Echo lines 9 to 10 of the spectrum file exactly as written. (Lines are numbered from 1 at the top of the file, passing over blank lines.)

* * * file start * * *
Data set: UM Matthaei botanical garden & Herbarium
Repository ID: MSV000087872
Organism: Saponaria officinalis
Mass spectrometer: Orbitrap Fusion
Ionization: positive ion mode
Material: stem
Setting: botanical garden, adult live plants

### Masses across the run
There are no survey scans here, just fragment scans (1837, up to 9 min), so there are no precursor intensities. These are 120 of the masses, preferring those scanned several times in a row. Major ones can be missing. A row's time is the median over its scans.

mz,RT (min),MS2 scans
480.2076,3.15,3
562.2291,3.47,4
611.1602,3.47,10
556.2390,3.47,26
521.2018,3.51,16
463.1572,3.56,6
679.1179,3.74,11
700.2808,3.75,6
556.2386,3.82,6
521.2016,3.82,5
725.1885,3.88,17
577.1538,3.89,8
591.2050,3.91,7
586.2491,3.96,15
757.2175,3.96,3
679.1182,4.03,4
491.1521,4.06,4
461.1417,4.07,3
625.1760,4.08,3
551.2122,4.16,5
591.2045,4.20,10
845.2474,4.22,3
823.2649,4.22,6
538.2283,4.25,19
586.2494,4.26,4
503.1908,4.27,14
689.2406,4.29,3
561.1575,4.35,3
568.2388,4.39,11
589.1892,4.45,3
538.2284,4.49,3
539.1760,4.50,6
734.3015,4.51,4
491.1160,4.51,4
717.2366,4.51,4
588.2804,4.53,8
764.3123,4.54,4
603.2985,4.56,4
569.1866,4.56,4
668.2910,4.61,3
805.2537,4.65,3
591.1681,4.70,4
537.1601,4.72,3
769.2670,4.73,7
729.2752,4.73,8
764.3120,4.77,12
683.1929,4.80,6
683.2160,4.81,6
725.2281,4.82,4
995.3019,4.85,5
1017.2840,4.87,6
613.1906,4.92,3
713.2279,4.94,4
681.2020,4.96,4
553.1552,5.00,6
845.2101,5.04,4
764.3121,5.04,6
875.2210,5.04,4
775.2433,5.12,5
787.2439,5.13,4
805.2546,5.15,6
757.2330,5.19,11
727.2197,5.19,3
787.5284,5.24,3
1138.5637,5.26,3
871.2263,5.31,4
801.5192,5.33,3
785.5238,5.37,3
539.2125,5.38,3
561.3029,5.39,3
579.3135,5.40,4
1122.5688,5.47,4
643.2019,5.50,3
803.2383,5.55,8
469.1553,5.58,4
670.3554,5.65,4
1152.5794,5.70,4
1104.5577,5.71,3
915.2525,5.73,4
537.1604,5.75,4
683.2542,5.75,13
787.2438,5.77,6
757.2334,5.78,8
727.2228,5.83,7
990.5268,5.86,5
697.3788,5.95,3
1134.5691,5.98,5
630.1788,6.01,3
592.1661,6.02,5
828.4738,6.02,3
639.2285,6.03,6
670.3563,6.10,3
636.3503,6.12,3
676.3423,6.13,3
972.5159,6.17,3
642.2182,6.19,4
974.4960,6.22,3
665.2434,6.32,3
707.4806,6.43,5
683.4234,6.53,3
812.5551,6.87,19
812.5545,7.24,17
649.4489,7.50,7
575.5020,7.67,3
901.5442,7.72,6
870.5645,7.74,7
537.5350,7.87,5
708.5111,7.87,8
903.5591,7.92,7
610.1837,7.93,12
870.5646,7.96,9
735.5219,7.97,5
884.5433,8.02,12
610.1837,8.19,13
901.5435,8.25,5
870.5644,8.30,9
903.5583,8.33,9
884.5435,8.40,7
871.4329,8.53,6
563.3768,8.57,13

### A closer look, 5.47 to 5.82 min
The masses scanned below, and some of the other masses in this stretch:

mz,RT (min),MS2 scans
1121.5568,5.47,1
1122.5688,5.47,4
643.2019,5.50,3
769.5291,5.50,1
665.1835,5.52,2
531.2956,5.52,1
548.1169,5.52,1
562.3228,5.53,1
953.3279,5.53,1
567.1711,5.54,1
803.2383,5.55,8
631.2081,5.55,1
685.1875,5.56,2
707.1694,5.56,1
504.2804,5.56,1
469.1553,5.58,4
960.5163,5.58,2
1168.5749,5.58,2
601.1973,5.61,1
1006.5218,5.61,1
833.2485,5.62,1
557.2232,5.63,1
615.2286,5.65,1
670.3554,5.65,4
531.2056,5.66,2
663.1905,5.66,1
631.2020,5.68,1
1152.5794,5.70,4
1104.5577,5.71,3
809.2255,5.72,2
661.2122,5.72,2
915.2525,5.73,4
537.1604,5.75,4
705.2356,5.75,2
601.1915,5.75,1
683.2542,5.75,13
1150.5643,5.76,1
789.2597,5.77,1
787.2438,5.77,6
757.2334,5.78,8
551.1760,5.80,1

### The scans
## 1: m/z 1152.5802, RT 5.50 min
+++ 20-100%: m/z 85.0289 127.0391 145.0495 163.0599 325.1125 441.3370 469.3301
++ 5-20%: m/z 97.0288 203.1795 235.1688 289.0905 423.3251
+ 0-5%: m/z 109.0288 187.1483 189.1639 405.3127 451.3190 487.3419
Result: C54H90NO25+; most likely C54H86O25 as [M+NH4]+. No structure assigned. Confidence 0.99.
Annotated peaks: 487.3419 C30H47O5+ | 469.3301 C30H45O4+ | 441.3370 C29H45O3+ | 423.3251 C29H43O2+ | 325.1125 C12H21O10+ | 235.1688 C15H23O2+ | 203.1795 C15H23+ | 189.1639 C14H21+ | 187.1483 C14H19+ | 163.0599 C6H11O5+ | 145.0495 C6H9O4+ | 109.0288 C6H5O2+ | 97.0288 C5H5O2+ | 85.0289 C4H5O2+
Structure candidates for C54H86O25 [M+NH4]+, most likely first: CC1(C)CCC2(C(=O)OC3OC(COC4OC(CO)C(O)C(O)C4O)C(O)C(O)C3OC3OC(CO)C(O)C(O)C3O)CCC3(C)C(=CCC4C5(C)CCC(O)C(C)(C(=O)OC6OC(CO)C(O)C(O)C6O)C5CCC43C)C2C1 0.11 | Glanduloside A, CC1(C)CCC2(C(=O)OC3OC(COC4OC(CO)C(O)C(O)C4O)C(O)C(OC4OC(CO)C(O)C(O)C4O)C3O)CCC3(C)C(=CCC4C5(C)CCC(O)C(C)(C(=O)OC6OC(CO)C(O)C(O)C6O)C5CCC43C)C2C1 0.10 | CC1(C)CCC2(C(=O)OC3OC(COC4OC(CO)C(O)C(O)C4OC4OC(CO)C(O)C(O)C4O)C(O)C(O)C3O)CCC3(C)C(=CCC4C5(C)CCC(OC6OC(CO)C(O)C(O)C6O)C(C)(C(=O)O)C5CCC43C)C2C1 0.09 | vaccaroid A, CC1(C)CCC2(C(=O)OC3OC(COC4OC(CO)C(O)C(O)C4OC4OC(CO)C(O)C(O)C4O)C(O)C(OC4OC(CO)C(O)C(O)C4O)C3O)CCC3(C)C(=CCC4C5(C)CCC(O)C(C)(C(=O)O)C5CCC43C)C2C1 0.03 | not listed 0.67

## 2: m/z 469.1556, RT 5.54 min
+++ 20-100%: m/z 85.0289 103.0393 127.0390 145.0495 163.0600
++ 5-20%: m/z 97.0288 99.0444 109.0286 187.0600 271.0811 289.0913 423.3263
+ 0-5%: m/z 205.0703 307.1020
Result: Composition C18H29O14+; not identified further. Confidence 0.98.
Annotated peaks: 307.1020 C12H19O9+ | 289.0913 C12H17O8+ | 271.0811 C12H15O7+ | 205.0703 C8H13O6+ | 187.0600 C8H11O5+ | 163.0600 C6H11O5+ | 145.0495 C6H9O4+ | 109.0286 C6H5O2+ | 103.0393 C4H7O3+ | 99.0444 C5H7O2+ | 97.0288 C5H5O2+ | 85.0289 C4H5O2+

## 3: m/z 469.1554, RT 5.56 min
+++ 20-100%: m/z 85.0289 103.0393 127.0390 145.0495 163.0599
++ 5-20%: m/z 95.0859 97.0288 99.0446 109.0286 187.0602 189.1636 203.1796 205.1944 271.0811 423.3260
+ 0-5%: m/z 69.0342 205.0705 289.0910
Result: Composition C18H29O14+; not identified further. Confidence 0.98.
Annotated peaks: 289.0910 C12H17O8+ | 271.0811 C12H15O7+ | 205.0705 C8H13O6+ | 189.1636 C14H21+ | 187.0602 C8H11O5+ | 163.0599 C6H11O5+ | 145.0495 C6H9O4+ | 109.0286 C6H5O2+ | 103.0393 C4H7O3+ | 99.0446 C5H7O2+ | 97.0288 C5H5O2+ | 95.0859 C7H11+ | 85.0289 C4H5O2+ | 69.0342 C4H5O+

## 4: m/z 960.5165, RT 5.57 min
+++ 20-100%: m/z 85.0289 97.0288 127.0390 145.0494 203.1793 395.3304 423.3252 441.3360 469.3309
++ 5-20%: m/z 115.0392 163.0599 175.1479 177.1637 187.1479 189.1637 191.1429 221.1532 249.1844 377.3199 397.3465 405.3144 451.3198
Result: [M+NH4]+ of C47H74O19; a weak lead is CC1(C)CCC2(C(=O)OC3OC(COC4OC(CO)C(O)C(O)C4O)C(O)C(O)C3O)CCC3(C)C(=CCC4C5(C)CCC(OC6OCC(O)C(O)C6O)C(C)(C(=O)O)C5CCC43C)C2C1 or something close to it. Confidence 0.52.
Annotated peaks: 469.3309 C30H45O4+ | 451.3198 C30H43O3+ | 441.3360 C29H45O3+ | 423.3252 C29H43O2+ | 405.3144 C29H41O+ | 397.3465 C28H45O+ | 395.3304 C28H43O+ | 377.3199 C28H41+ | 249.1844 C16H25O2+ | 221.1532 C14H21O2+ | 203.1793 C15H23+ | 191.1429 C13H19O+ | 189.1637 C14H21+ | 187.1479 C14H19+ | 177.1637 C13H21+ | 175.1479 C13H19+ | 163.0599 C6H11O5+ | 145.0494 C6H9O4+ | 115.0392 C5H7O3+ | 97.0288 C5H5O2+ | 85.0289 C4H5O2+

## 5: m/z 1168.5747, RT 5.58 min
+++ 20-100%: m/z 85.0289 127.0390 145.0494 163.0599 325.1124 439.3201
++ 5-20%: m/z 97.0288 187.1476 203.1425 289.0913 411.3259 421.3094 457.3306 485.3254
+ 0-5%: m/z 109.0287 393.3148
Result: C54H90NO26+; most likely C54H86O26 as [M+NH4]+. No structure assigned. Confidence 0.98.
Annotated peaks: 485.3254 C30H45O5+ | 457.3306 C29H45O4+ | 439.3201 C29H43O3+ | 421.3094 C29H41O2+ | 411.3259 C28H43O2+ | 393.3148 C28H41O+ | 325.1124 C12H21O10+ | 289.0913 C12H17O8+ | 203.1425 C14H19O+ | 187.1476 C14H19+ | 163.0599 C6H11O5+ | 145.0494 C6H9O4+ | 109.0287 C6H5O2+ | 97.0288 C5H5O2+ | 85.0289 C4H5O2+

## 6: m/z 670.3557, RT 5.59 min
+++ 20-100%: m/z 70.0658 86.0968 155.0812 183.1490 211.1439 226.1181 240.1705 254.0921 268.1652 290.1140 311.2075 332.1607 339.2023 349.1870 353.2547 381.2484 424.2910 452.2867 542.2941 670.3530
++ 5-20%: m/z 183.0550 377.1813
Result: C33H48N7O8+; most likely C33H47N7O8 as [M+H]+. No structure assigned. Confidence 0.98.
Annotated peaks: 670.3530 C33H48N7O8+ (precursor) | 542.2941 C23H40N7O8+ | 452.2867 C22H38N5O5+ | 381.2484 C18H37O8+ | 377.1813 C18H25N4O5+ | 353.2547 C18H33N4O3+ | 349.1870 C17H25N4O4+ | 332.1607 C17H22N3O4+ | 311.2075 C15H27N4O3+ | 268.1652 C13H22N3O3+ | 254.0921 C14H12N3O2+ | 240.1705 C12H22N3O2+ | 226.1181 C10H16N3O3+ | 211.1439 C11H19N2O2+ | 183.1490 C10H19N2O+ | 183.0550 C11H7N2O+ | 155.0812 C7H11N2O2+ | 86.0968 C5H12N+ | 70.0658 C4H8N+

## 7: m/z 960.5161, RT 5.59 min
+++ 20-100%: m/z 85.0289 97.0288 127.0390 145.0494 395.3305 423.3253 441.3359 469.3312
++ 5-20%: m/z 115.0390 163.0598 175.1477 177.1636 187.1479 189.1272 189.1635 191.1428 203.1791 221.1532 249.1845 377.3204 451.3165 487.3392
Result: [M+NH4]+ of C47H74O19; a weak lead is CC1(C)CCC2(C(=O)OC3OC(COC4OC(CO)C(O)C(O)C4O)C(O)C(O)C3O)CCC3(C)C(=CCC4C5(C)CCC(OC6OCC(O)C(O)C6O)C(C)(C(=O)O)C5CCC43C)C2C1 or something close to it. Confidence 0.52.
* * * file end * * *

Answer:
There are no survey scans here, just fragment scans (1837, up to 9 min), so there are no precursor intensities. These are 120 of the masses, preferring those scanned several times in a row. Major ones can be missing. A row's time is the median over its scans.

mz,RT (min),MS2 scans